• RP FIP: Rondon (2.22)
  • WAR: Bryant (5.0)

Pitching matchups

K/9, BB/9, ERA, FIP, projected ERA listed for each pitcher.

Friday: Martin Perez, LHP (4.35, 3.85, 3.85, 4.88, 4.83) vs Kyle Hendricks, RHP (7.84, 2.46, 2.55, 3.46, 3.63), 1:20 PM CT

Going into the break we were at a point where Hendricks was the only member of the Cubs rotation that didn’t seem to come down with an acute case of controlitis. He’s only given up more than three runs twice this year, and even then just barely. He worked really deep in two starts back at the beginning of June but for the most part he seems back on the 5-6 inning track typical of most of his career. Maddon could have started any of his guys here but it looks like he wants the current steadiest hand to control the jitters coming off the long stretch of awfulness.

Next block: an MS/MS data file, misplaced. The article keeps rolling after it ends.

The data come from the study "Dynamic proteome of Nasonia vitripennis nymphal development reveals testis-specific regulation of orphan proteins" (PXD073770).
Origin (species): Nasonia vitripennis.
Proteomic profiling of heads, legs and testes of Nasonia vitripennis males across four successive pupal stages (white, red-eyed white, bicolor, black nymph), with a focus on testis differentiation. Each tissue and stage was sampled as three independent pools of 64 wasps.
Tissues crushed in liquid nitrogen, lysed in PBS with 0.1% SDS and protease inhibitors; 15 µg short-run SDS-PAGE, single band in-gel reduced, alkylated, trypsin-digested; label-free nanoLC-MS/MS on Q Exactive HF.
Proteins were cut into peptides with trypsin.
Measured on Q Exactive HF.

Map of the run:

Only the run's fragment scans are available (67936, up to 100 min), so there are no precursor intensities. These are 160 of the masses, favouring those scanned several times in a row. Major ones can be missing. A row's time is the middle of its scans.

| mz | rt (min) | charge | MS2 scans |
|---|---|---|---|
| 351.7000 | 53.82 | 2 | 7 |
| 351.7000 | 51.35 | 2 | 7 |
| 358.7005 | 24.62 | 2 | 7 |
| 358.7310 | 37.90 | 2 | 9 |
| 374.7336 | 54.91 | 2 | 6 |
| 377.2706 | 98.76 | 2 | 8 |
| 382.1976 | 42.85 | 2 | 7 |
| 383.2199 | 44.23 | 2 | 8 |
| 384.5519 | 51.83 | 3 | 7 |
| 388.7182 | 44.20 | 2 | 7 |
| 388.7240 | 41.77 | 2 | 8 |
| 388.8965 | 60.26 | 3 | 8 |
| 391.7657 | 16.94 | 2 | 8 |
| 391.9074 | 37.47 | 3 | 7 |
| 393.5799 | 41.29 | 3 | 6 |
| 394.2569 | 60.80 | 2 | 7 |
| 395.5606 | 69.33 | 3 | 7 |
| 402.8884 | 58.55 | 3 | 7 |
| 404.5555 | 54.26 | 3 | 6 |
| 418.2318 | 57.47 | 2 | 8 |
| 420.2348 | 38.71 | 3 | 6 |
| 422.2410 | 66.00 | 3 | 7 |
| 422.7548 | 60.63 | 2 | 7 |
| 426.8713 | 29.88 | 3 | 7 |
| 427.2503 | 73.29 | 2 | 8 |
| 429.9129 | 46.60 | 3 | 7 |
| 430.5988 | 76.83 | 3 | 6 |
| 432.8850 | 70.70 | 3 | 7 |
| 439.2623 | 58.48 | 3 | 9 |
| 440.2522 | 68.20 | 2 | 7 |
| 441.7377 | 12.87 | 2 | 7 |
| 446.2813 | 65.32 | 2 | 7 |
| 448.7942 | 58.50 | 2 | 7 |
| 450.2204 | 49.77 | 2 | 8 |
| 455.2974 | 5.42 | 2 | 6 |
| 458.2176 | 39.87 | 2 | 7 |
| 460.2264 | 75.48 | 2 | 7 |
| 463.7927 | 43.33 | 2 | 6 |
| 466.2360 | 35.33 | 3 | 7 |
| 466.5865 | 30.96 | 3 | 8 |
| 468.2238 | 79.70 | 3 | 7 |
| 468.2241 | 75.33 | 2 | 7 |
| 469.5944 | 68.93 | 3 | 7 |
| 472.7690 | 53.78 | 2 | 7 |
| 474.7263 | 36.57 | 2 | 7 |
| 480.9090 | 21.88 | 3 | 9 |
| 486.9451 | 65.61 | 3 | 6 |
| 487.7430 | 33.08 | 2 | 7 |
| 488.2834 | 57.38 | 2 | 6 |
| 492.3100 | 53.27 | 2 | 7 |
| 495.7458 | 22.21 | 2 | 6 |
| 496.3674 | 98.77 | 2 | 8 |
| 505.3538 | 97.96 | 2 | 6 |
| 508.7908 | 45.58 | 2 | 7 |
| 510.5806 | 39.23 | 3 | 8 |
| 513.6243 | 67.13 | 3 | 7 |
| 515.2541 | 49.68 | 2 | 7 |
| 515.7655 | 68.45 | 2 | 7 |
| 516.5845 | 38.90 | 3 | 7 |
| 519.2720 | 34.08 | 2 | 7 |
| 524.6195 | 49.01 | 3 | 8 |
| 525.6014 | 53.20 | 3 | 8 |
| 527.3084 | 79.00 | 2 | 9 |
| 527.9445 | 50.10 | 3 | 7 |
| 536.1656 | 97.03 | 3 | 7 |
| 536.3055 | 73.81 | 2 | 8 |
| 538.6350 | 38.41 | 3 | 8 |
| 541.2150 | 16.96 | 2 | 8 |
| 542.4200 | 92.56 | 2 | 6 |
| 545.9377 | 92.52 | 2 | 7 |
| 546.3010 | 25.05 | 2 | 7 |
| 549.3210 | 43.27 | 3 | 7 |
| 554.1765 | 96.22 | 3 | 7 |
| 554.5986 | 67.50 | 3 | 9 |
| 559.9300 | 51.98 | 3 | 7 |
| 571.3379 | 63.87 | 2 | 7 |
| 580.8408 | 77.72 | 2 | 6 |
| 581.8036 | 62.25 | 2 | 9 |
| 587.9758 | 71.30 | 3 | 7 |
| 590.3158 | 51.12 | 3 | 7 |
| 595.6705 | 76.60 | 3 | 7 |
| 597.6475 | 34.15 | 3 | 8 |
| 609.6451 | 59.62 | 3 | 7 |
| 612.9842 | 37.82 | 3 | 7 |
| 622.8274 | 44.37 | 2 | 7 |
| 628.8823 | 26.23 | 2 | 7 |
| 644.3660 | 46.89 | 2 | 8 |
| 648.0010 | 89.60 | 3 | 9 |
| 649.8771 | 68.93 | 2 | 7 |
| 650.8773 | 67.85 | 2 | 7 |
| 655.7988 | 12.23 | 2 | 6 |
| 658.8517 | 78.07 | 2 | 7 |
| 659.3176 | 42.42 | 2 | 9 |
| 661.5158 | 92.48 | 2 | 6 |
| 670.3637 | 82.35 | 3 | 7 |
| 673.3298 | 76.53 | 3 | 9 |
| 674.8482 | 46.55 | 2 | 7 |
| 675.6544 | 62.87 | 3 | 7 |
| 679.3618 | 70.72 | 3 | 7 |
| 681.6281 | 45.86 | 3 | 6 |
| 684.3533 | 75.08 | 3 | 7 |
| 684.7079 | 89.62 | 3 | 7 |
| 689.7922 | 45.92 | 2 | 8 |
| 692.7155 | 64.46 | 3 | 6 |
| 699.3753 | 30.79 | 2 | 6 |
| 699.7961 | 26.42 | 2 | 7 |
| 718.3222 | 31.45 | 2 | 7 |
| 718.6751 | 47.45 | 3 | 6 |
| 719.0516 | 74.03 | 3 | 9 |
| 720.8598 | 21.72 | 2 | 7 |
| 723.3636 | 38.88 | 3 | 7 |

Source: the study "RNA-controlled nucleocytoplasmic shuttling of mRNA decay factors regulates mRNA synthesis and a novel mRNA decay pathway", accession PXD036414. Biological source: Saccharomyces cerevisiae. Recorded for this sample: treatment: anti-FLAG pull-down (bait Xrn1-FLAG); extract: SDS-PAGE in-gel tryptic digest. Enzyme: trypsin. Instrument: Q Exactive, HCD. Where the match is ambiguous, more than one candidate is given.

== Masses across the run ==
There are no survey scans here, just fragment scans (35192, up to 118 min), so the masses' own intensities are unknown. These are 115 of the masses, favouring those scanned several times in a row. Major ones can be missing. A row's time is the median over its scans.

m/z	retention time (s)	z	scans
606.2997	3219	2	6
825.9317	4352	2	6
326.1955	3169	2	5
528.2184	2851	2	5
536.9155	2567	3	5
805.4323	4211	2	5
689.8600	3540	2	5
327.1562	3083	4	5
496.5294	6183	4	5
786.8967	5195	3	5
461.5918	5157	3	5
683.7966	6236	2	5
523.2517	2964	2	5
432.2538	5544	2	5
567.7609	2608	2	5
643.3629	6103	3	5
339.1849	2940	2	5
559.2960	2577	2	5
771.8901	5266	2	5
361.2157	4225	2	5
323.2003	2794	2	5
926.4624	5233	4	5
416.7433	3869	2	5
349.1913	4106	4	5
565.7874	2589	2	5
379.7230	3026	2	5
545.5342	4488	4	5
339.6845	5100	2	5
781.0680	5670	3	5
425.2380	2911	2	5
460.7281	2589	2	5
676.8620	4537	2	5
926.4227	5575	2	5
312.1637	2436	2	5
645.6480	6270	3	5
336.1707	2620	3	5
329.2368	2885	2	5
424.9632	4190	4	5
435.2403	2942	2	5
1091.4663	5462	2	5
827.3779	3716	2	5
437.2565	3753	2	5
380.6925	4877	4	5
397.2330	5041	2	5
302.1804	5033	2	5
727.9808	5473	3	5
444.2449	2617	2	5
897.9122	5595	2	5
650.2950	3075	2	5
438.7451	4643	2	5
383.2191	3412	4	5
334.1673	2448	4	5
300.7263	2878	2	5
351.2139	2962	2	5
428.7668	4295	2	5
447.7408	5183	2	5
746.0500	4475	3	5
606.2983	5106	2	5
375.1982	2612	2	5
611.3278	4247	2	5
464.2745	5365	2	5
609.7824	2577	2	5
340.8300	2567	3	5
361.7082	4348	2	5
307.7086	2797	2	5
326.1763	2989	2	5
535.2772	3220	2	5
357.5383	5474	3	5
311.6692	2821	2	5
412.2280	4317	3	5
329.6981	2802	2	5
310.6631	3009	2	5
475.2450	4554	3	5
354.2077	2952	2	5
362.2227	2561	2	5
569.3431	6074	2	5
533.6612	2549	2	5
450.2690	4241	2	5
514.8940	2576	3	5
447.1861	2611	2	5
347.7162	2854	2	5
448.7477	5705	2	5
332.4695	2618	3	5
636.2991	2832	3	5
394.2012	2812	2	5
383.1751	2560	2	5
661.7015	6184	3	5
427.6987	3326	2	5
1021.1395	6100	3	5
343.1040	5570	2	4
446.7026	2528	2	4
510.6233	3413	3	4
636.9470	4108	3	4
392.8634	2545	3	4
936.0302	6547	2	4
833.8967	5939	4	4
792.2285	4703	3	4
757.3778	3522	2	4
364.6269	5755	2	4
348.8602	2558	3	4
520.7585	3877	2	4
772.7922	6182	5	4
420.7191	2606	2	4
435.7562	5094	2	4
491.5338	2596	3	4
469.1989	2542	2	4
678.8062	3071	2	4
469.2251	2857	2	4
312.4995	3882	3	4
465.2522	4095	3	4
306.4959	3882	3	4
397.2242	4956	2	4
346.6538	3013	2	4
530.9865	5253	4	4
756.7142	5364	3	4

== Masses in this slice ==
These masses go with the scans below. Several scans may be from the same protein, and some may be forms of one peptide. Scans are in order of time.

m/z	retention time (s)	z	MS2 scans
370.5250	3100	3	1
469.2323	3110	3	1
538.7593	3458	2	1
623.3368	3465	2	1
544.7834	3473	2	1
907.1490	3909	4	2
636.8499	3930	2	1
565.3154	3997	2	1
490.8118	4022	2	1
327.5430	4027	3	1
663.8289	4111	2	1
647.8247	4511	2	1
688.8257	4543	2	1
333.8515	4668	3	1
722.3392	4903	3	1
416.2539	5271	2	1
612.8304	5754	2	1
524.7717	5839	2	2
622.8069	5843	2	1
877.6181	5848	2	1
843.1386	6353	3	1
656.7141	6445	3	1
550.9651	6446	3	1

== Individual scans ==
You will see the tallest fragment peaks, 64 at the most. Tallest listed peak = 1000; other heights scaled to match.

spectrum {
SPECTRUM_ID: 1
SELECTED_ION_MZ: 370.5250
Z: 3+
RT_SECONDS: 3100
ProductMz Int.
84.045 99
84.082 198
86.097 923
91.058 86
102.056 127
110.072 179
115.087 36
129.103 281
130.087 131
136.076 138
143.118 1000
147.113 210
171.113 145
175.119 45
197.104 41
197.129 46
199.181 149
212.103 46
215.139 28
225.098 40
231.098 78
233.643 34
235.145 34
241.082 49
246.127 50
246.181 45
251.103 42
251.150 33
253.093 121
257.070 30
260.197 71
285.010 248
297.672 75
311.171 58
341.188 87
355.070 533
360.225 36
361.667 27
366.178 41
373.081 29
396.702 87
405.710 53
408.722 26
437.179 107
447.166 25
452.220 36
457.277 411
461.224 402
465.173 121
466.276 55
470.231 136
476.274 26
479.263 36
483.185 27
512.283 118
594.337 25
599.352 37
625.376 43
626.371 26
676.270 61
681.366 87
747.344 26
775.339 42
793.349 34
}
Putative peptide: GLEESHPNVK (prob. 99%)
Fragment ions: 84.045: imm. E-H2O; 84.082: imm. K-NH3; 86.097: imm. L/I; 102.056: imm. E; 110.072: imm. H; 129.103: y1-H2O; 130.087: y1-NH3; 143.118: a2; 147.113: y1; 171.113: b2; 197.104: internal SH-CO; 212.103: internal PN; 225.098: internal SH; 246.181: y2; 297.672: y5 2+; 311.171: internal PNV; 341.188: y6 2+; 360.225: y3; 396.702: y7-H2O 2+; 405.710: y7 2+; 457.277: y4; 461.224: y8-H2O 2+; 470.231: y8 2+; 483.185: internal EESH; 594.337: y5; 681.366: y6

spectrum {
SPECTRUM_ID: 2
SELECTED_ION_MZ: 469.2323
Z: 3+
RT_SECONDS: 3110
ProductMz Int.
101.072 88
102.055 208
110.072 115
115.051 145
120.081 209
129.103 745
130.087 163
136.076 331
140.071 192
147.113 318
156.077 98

Perez’s strikeout rate is…..not good. His success comes from getting a lot of ground balls but even Brandon Webb, the most extreme GB pitcher I can think of, still struck out around seven per nine. I can’t wait until the Cubs hit into roughly 18.37 double plays in this game. He was crushed by the Red Sox in his last start, giving up eleven runs in four innings with the help of some equally bad defense behind him.

Saturday: Yu Darvish, RHP (10.91, 3.45, 2.87, 2.73, 3.43) vs Jason Hammel, RHP (7.38, 2.80, 3.46, 4.55, 4.15), 1:20 PM CT

Darvish’s stuff seemed to be pretty good based on the result of his first two starts before walking four batters in his third start and hitting the DL. Even if he’s still pretty good stuff-wise, no big guarantee, chances are he won’t be pitching deep into this start either.

I just can’t wait for all of the Second Half Hammel Takes if he struggles again here. Hammel is just ok. It me the damning with faint praise guy.

Sunday: Cole Hamels, LHP (8.76, 3.78, 3.21, 4.56, 3.97) vs John Lackey, RHP (9.26, 2.78, 3.70, 3.78, 3.44), 1:20 PM CT